Pine trees in Central Florida

Help Support ArboristSite:


New Member
Mar 24, 2019
I know it may be limiting the responses but Id appreciate it if only people with this specific experience post in this thread.

Im not looking for any advice about renting large equipment or a stump grinder.

I have 5 acres just outside of Ocala Florida that I plan to retire on in a few years, it is some sand, and then some more sand and then you finally get to the good stuff below which is more sand.

I drive out there when I can spend the weekend ( usually the 1st weekend of the month ) I am working on clearing the land/doing what I can do to keep busy whilst I waiting for my time to come to start building ( Feb 2023 )

Its small property, only 5 acres.

Lots of pine trees, I dont want the pine trees.

Ive removed over a hundred so far and still more than twice that to go. They average maybe 6-8 inches in diam, some much bigger, some smaller.

In case you didnt know a 6 inch pine tree can EASILY double in size below the ground, they send a tap root that goes down further than I care to dig and Ive dug down 3-4 feet trying to remove a stump.

At this point I have more than 100 stumps sticking out of the ground approx 2-3 feet.

There is zero chance that Im gonna be able to push over much of anything with my small tractor/FEL/backhoe combo ( cause again the taproot ) but I may be able to dig down one side of the tree with my backhoe and get the tree to lean if enough dirt is removed but Im not sure what that will gain me.

It was mentioned to me on another forum that if I left them alone they would be powder with 1-2 years?????

Is this an accurate time frame for my location and specie of tree?

If it is true than I need to get back there and cut down every one on the property so I can get the rotting started and then deal with cleanup over time, if its not true than Ill just keep going like I am and peck at things until Feb 2023 comes and Ill have no better choice than to hire someone to do the work that Id rather be doing myself.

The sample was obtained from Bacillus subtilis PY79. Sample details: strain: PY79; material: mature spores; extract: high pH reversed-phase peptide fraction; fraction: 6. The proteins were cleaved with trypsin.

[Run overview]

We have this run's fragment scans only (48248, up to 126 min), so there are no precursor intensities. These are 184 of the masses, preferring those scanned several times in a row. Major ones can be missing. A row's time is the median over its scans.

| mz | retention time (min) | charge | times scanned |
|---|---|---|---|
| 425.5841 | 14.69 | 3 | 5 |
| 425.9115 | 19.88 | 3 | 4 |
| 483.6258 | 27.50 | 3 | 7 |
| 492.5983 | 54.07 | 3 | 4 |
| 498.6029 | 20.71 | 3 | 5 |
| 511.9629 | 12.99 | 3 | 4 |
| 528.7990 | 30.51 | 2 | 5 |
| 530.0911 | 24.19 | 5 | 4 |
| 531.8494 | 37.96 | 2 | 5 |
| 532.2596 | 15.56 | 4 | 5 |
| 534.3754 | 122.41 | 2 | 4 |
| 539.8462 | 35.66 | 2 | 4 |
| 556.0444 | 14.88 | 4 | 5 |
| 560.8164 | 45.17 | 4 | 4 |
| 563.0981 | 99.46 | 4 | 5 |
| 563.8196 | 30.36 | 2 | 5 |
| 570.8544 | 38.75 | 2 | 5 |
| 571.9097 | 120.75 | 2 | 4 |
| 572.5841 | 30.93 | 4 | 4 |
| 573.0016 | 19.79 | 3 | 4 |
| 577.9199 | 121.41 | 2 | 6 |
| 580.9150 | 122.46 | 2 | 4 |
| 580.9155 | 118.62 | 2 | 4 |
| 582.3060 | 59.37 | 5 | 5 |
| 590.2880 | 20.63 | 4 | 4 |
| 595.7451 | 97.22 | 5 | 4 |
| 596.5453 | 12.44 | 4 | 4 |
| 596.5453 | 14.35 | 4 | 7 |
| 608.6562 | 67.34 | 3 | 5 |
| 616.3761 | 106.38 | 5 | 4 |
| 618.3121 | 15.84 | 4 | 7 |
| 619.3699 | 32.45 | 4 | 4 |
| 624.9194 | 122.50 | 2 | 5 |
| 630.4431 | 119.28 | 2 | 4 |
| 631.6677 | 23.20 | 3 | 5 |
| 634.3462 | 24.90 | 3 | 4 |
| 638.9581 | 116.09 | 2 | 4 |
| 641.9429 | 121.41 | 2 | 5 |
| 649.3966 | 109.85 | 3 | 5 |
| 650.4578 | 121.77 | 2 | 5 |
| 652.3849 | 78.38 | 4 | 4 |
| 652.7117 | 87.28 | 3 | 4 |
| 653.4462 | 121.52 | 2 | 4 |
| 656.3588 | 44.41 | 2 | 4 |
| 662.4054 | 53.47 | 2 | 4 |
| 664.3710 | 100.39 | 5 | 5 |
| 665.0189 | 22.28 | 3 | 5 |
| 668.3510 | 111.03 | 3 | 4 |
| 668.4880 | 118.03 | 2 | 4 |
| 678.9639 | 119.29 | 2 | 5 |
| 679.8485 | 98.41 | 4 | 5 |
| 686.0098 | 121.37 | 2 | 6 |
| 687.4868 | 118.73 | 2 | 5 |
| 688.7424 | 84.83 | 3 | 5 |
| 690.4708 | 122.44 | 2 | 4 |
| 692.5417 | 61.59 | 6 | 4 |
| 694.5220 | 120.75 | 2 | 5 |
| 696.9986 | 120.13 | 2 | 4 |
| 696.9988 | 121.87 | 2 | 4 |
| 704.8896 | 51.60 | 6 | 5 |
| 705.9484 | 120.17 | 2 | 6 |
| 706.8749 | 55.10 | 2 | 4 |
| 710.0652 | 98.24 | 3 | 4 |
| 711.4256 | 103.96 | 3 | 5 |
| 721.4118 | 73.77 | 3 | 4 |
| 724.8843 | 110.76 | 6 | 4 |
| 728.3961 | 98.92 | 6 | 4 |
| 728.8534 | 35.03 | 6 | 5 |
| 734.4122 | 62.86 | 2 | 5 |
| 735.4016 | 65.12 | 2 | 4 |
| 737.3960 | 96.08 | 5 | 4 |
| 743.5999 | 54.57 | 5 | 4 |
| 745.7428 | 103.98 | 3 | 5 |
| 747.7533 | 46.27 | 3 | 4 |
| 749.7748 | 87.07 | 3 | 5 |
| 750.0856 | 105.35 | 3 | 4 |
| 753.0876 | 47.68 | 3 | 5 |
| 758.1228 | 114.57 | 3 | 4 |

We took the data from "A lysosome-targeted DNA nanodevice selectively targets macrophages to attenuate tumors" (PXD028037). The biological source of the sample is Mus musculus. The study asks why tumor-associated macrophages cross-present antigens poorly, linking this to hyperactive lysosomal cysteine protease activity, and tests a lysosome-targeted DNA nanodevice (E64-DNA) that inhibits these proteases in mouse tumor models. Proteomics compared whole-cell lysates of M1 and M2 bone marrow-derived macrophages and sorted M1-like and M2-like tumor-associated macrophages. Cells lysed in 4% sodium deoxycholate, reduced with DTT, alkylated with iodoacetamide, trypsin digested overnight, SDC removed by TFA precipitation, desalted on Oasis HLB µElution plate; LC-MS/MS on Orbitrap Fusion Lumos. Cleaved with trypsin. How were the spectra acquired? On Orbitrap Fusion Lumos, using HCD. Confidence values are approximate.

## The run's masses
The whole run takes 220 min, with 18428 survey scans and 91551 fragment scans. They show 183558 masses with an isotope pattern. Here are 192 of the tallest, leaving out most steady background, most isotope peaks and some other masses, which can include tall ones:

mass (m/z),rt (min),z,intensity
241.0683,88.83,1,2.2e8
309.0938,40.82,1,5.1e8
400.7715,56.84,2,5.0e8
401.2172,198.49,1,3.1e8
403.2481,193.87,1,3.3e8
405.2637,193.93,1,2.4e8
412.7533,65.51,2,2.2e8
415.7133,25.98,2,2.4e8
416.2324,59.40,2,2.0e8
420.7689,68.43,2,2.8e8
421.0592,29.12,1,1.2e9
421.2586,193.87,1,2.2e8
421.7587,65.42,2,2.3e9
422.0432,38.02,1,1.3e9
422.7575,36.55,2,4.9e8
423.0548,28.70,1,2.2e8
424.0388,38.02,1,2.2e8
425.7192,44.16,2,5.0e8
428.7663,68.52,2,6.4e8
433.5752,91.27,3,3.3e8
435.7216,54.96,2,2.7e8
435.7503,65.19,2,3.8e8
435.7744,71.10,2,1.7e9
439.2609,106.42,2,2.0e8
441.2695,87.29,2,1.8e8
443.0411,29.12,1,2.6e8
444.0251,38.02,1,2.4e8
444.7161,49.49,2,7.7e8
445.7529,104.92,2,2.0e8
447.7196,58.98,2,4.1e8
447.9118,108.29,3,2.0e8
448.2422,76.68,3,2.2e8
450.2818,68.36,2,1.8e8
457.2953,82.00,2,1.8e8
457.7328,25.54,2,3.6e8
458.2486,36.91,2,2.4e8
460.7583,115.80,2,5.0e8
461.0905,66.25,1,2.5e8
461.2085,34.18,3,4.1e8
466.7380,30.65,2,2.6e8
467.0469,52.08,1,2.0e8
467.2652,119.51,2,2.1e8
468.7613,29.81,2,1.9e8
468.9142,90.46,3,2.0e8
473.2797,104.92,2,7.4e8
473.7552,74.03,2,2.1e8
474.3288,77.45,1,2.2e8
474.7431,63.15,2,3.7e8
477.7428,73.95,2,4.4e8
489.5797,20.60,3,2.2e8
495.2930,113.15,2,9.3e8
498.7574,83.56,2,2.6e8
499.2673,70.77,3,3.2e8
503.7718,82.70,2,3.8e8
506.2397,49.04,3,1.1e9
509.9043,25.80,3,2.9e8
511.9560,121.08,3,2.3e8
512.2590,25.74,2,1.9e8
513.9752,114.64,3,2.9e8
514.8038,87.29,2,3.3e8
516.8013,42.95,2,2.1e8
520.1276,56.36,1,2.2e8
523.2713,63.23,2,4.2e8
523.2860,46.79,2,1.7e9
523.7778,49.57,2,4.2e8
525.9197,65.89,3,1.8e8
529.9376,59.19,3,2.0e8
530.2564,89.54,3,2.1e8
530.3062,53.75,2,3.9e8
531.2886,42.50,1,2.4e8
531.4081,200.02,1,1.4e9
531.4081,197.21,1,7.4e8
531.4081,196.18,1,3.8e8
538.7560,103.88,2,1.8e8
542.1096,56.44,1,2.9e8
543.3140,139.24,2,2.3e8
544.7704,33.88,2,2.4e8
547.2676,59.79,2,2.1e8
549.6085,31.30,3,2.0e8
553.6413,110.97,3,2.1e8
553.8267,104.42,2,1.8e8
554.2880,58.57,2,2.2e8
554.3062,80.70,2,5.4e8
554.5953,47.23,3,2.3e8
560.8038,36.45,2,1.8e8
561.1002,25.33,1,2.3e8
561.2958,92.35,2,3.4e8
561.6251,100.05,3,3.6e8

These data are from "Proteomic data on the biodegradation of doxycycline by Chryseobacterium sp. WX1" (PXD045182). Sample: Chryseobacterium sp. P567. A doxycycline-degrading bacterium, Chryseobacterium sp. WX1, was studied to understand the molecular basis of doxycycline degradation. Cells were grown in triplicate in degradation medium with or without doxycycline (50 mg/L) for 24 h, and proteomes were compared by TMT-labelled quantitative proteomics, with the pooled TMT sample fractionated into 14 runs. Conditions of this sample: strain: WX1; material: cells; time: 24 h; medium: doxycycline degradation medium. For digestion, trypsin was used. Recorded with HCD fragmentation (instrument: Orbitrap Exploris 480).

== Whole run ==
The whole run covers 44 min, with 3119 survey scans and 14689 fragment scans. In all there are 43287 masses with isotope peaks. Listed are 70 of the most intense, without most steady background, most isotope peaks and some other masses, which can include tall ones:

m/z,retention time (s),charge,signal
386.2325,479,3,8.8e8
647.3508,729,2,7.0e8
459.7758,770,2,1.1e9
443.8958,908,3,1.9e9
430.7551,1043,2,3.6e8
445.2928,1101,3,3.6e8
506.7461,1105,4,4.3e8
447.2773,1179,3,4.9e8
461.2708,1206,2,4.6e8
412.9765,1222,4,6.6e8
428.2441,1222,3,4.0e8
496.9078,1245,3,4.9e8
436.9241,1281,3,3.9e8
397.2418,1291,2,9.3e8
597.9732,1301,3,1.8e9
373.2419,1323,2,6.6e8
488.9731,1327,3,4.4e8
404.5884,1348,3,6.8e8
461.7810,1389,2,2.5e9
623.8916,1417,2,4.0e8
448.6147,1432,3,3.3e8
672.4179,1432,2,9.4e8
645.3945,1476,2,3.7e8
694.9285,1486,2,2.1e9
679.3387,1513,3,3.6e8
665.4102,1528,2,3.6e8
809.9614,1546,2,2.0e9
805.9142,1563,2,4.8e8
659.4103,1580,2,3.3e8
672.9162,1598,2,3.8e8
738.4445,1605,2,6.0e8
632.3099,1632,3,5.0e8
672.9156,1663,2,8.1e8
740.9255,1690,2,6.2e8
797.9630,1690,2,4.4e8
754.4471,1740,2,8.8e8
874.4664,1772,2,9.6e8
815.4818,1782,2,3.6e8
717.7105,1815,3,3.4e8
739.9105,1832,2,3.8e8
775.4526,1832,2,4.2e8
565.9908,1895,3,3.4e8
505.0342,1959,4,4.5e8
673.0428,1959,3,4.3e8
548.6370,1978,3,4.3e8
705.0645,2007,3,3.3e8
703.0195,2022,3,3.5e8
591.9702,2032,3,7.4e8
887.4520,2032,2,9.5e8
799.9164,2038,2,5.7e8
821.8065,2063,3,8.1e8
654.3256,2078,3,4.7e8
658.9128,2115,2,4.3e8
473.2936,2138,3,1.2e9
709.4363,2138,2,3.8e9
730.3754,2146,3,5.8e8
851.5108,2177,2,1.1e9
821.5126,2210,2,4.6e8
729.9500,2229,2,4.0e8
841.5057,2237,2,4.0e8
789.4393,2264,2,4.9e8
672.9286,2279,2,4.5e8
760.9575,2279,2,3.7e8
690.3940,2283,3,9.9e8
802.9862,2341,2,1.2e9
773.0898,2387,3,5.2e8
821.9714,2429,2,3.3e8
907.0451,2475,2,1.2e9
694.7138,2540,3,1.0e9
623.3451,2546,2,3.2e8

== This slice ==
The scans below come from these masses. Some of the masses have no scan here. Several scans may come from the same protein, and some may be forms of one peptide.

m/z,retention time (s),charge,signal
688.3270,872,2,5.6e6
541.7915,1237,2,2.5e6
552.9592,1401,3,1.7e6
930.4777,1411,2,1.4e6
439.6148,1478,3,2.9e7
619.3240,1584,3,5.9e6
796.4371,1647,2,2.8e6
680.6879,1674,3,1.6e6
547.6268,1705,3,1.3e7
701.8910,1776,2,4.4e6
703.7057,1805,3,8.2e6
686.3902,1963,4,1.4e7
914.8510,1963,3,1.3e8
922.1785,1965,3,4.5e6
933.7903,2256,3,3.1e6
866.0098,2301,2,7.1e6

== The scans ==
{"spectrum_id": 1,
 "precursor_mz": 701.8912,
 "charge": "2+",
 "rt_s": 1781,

Jan 17, 2012
western washington
The stumps may or may not rot,depends on specific conditions, personally I wouldn't count on it.

What does work dandy is a mid sized excavator, 120-160 class machines, bigger is quicker... but also more expensive and more destructive. Preferably one with a thumb.

Buy some old used machine if you can, probably around $20k, do the work you need, and likely more. Then sell it for about what you paid for it


******** Timber Expert
Jul 21, 2009
Hardwood Country
As far as stumps unless that's some kind of magic sand I don't see them disappearing in two years. To do it right you need the right equipment. Either rented or purchased. Like a smallish excavator or larger tractor backhoe. Pine stumps left alone in the open here in dark soil will take 10 years to break down. In sand I'll bet it's longer because what is there to break it down?


Mountain Ranger
Jan 24, 2019
I mean, I travel deep woods at times with my employment and I’ve seen stumps much older than a year or two, and some still in decent shape. I wouldn’t count on them being rotted in two years, but I may be wrong.

I agree with bitzer, if it’s mostly pine now then it may mostly be pine that grows back, mixed with a few other species perhaps.

What kind of pine?

Latest posts